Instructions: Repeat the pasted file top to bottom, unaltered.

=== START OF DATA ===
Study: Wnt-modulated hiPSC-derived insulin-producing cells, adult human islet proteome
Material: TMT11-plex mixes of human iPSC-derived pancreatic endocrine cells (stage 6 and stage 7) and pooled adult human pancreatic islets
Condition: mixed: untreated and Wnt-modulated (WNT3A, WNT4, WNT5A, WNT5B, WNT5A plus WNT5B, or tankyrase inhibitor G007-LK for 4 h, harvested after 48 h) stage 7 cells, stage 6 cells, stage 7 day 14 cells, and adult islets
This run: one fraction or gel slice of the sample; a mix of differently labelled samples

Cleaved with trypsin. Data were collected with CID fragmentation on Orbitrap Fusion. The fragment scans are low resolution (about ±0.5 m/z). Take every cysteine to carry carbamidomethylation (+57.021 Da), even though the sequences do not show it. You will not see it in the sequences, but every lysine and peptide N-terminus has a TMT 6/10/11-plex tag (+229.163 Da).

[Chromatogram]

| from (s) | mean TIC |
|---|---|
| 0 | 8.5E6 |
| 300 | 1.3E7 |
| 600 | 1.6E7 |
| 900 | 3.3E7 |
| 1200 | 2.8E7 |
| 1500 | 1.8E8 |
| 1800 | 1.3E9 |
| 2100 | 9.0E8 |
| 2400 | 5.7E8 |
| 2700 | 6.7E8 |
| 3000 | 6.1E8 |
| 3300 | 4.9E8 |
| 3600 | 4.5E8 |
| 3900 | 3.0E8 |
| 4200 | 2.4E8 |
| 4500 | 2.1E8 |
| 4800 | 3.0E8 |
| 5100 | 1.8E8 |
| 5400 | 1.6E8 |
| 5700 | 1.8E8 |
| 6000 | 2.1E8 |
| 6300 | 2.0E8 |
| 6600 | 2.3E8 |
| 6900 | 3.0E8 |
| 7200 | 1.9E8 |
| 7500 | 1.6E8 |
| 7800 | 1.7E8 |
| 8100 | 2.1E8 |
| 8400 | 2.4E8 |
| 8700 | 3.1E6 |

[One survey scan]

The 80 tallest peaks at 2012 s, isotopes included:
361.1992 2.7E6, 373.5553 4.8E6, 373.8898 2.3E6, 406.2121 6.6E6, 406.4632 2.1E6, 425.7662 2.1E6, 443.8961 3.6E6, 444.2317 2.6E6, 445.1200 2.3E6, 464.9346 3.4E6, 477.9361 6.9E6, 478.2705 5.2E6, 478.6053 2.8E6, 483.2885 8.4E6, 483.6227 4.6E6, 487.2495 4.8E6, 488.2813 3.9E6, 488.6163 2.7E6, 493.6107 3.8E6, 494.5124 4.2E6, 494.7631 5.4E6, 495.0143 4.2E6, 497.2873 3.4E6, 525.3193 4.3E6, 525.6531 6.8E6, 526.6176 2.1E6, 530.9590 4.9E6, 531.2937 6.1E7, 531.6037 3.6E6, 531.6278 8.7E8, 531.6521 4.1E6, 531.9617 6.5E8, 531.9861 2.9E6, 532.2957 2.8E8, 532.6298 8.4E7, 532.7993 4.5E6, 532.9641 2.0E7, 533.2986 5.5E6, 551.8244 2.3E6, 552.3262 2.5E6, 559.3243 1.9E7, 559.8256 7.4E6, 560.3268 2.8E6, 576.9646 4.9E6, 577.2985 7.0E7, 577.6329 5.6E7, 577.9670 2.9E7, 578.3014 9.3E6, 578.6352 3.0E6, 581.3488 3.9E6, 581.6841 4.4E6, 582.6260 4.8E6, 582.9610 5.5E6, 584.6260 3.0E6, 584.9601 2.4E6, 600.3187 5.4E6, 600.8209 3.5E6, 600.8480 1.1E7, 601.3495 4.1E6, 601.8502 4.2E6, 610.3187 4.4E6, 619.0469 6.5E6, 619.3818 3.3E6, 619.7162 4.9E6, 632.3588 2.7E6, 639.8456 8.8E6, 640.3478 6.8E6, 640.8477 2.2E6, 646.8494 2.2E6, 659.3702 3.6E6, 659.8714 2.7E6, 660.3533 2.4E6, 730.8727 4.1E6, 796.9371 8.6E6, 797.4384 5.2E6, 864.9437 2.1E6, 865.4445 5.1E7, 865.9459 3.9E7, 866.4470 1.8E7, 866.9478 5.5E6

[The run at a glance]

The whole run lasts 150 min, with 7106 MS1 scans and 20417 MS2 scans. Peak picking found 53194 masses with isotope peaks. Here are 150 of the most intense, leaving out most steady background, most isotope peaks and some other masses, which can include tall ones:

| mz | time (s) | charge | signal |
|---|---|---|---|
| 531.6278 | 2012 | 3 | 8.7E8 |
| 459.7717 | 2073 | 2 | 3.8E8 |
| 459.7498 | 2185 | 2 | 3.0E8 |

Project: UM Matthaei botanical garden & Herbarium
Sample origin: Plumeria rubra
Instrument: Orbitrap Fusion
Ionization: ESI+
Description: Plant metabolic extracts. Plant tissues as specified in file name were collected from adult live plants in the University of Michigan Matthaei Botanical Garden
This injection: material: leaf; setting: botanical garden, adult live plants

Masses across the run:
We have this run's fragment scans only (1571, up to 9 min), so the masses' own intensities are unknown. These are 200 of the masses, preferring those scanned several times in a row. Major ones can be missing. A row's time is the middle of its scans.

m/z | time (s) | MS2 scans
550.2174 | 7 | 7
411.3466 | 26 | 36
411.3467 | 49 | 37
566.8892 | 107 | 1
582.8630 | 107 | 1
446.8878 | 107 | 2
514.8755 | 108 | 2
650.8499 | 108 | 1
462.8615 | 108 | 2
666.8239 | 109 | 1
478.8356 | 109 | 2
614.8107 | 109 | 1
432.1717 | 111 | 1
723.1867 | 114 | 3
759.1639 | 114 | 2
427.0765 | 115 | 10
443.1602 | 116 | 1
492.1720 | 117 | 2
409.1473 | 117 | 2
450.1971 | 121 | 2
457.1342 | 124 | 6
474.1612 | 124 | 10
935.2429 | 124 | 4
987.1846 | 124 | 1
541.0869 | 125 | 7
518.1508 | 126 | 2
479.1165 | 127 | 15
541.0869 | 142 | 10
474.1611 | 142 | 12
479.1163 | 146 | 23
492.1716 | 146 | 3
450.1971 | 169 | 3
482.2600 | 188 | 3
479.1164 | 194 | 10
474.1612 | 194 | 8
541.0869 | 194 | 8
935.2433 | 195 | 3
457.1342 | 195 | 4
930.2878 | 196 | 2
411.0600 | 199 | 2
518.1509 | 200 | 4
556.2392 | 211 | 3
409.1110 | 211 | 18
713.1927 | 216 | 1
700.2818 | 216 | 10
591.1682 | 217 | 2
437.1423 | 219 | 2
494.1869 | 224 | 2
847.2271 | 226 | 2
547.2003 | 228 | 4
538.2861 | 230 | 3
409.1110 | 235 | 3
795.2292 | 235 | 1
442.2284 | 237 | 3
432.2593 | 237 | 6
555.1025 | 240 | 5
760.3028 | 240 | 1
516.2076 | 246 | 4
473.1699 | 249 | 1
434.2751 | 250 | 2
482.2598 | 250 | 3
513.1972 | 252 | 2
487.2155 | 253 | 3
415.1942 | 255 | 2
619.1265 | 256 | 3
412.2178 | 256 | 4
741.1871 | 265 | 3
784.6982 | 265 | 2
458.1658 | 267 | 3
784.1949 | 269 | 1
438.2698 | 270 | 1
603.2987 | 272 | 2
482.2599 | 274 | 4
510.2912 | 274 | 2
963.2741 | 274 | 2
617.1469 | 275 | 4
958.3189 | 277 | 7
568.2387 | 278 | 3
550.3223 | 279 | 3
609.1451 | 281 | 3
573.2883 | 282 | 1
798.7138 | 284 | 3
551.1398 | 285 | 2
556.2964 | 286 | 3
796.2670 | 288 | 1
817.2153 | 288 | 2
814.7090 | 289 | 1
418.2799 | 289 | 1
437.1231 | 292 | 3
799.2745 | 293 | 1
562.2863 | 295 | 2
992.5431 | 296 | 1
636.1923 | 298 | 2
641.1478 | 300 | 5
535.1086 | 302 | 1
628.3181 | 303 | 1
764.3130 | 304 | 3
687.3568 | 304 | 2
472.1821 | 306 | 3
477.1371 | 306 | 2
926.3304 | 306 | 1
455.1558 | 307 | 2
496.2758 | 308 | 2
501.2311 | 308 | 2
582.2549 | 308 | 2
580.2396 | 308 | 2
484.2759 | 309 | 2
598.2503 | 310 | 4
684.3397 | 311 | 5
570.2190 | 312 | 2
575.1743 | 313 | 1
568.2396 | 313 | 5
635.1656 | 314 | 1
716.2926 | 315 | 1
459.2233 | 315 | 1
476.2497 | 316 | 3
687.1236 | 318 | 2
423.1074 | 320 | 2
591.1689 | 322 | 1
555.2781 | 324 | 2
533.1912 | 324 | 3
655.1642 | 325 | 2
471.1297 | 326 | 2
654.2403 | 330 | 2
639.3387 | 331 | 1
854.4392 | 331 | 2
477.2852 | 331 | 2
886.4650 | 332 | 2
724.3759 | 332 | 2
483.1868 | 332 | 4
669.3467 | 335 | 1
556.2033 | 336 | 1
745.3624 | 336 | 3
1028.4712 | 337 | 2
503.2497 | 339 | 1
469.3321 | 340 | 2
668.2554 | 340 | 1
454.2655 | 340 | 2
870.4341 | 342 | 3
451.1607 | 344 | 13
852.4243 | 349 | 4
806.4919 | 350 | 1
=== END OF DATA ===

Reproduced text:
Study: Wnt-modulated hiPSC-derived insulin-producing cells, adult human islet proteome
Material: TMT11-plex mixes of human iPSC-derived pancreatic endocrine cells (stage 6 and stage 7) and pooled adult human pancreatic islets
Condition: mixed: untreated and Wnt-modulated (WNT3A, WNT4, WNT5A, WNT5B, WNT5A plus WNT5B, or tankyrase inhibitor G007-LK for 4 h, harvested after 48 h) stage 7 cells, stage 6 cells, stage 7 day 14 cells, and adult islets
This run: one fraction or gel slice of the sample; a mix of differently labelled samples

Cleaved with trypsin. Data were collected with CID fragmentation on Orbitrap Fusion. The fragment scans are low resolution (about ±0.5 m/z). Take every cysteine to carry carbamidomethylation (+57.021 Da), even though the sequences do not show it. You will not see it in the sequences, but every lysine and peptide N-terminus has a TMT 6/10/11-plex tag (+229.163 Da).

[Chromatogram]

| from (s) | mean TIC |
|---|---|
| 0 | 8.5E6 |
| 300 | 1.3E7 |
| 600 | 1.6E7 |
| 900 | 3.3E7 |
| 1200 | 2.8E7 |
| 1500 | 1.8E8 |
| 1800 | 1.3E9 |
| 2100 | 9.0E8 |
| 2400 | 5.7E8 |
| 2700 | 6.7E8 |
| 3000 | 6.1E8 |
| 3300 | 4.9E8 |
| 3600 | 4.5E8 |
| 3900 | 3.0E8 |
| 4200 | 2.4E8 |
| 4500 | 2.1E8 |
| 4800 | 3.0E8 |
| 5100 | 1.8E8 |
| 5400 | 1.6E8 |
| 5700 | 1.8E8 |
| 6000 | 2.1E8 |
| 6300 | 2.0E8 |
| 6600 | 2.3E8 |
| 6900 | 3.0E8 |
| 7200 | 1.9E8 |
| 7500 | 1.6E8 |
| 7800 | 1.7E8 |
| 8100 | 2.1E8 |
| 8400 | 2.4E8 |
| 8700 | 3.1E6 |

[One survey scan]

The 80 tallest peaks at 2012 s, isotopes included:
361.1992 2.7E6, 373.5553 4.8E6, 373.8898 2.3E6, 406.2121 6.6E6, 406.4632 2.1E6, 425.7662 2.1E6, 443.8961 3.6E6, 444.2317 2.6E6, 445.1200 2.3E6, 464.9346 3.4E6, 477.9361 6.9E6, 478.2705 5.2E6, 478.6053 2.8E6, 483.2885 8.4E6, 483.6227 4.6E6, 487.2495 4.8E6, 488.2813 3.9E6, 488.6163 2.7E6, 493.6107 3.8E6, 494.5124 4.2E6, 494.7631 5.4E6, 495.0143 4.2E6, 497.2873 3.4E6, 525.3193 4.3E6, 525.6531 6.8E6, 526.6176 2.1E6, 530.9590 4.9E6, 531.2937 6.1E7, 531.6037 3.6E6, 531.6278 8.7E8, 531.6521 4.1E6, 531.9617 6.5E8, 531.9861 2.9E6, 532.2957 2.8E8, 532.6298 8.4E7, 532.7993 4.5E6, 532.9641 2.0E7, 533.2986 5.5E6, 551.8244 2.3E6, 552.3262 2.5E6, 559.3243 1.9E7, 559.8256 7.4E6, 560.3268 2.8E6, 576.9646 4.9E6, 577.2985 7.0E7, 577.6329 5.6E7, 577.9670 2.9E7, 578.3014 9.3E6, 578.6352 3.0E6, 581.3488 3.9E6, 581.6841 4.4E6, 582.6260 4.8E6, 582.9610 5.5E6, 584.6260 3.0E6, 584.9601 2.4E6, 600.3187 5.4E6, 600.8209 3.5E6, 600.8480 1.1E7, 601.3495 4.1E6, 601.8502 4.2E6, 610.3187 4.4E6, 619.0469 6.5E6, 619.3818 3.3E6, 619.7162 4.9E6, 632.3588 2.7E6, 639.8456 8.8E6, 640.3478 6.8E6, 640.8477 2.2E6, 646.8494 2.2E6, 659.3702 3.6E6, 659.8714 2.7E6, 660.3533 2.4E6, 730.8727 4.1E6, 796.9371 8.6E6, 797.4384 5.2E6, 864.9437 2.1E6, 865.4445 5.1E7, 865.9459 3.9E7, 866.4470 1.8E7, 866.9478 5.5E6

[The run at a glance]

The whole run lasts 150 min, with 7106 MS1 scans and 20417 MS2 scans. Peak picking found 53194 masses with isotope peaks. Here are 150 of the most intense, leaving out most steady background, most isotope peaks and some other masses, which can include tall ones:

| mz | time (s) | charge | signal |
|---|---|---|---|
| 531.6278 | 2012 | 3 | 8.7E8 |
| 459.7717 | 2073 | 2 | 3.8E8 |
| 459.7498 | 2185 | 2 | 3.0E8 |

Project: UM Matthaei botanical garden & Herbarium
Sample origin: Plumeria rubra
Instrument: Orbitrap Fusion
Ionization: ESI+
Description: Plant metabolic extracts. Plant tissues as specified in file name were collected from adult live plants in the University of Michigan Matthaei Botanical Garden
This injection: material: leaf; setting: botanical garden, adult live plants

Masses across the run:
We have this run's fragment scans only (1571, up to 9 min), so the masses' own intensities are unknown. These are 200 of the masses, preferring those scanned several times in a row. Major ones can be missing. A row's time is the middle of its scans.

m/z | time (s) | MS2 scans
550.2174 | 7 | 7
411.3466 | 26 | 36
411.3467 | 49 | 37
566.8892 | 107 | 1
582.8630 | 107 | 1
446.8878 | 107 | 2
514.8755 | 108 | 2
650.8499 | 108 | 1
462.8615 | 108 | 2
666.8239 | 109 | 1
478.8356 | 109 | 2
614.8107 | 109 | 1
432.1717 | 111 | 1
723.1867 | 114 | 3
759.1639 | 114 | 2
427.0765 | 115 | 10
443.1602 | 116 | 1
492.1720 | 117 | 2
409.1473 | 117 | 2
450.1971 | 121 | 2
457.1342 | 124 | 6
474.1612 | 124 | 10
935.2429 | 124 | 4
987.1846 | 124 | 1
541.0869 | 125 | 7
518.1508 | 126 | 2
479.1165 | 127 | 15
541.0869 | 142 | 10
474.1611 | 142 | 12
479.1163 | 146 | 23
492.1716 | 146 | 3
450.1971 | 169 | 3
482.2600 | 188 | 3
479.1164 | 194 | 10
474.1612 | 194 | 8
541.0869 | 194 | 8
935.2433 | 195 | 3
457.1342 | 195 | 4
930.2878 | 196 | 2
411.0600 | 199 | 2
518.1509 | 200 | 4
556.2392 | 211 | 3
409.1110 | 211 | 18
713.1927 | 216 | 1
700.2818 | 216 | 10
591.1682 | 217 | 2
437.1423 | 219 | 2
494.1869 | 224 | 2
847.2271 | 226 | 2
547.2003 | 228 | 4
538.2861 | 230 | 3
409.1110 | 235 | 3
795.2292 | 235 | 1
442.2284 | 237 | 3
432.2593 | 237 | 6
555.1025 | 240 | 5
760.3028 | 240 | 1
516.2076 | 246 | 4
473.1699 | 249 | 1
434.2751 | 250 | 2
482.2598 | 250 | 3
513.1972 | 252 | 2
487.2155 | 253 | 3
415.1942 | 255 | 2
619.1265 | 256 | 3
412.2178 | 256 | 4
741.1871 | 265 | 3
784.6982 | 265 | 2
458.1658 | 267 | 3
784.1949 | 269 | 1
438.2698 | 270 | 1
603.2987 | 272 | 2
482.2599 | 274 | 4
510.2912 | 274 | 2
963.2741 | 274 | 2
617.1469 | 275 | 4
958.3189 | 277 | 7
568.2387 | 278 | 3
550.3223 | 279 | 3
609.1451 | 281 | 3
573.2883 | 282 | 1
798.7138 | 284 | 3
551.1398 | 285 | 2
556.2964 | 286 | 3
796.2670 | 288 | 1
817.2153 | 288 | 2
814.7090 | 289 | 1
418.2799 | 289 | 1
437.1231 | 292 | 3
799.2745 | 293 | 1
562.2863 | 295 | 2
992.5431 | 296 | 1
636.1923 | 298 | 2
641.1478 | 300 | 5
535.1086 | 302 | 1
628.3181 | 303 | 1
764.3130 | 304 | 3
687.3568 | 304 | 2
472.1821 | 306 | 3
477.1371 | 306 | 2
926.3304 | 306 | 1
455.1558 | 307 | 2
496.2758 | 308 | 2
501.2311 | 308 | 2
582.2549 | 308 | 2
580.2396 | 308 | 2
484.2759 | 309 | 2
598.2503 | 310 | 4
684.3397 | 311 | 5
570.2190 | 312 | 2
575.1743 | 313 | 1
568.2396 | 313 | 5
635.1656 | 314 | 1
716.2926 | 315 | 1
459.2233 | 315 | 1
476.2497 | 316 | 3
687.1236 | 318 | 2
423.1074 | 320 | 2
591.1689 | 322 | 1
555.2781 | 324 | 2
533.1912 | 324 | 3
655.1642 | 325 | 2
471.1297 | 326 | 2
654.2403 | 330 | 2
639.3387 | 331 | 1
854.4392 | 331 | 2
477.2852 | 331 | 2
886.4650 | 332 | 2
724.3759 | 332 | 2
483.1868 | 332 | 4
669.3467 | 335 | 1
556.2033 | 336 | 1
745.3624 | 336 | 3
1028.4712 | 337 | 2
503.2497 | 339 | 1
469.3321 | 340 | 2
668.2554 | 340 | 1
454.2655 | 340 | 2
870.4341 | 342 | 3
451.1607 | 344 | 13
852.4243 | 349 | 4
806.4919 | 350 | 1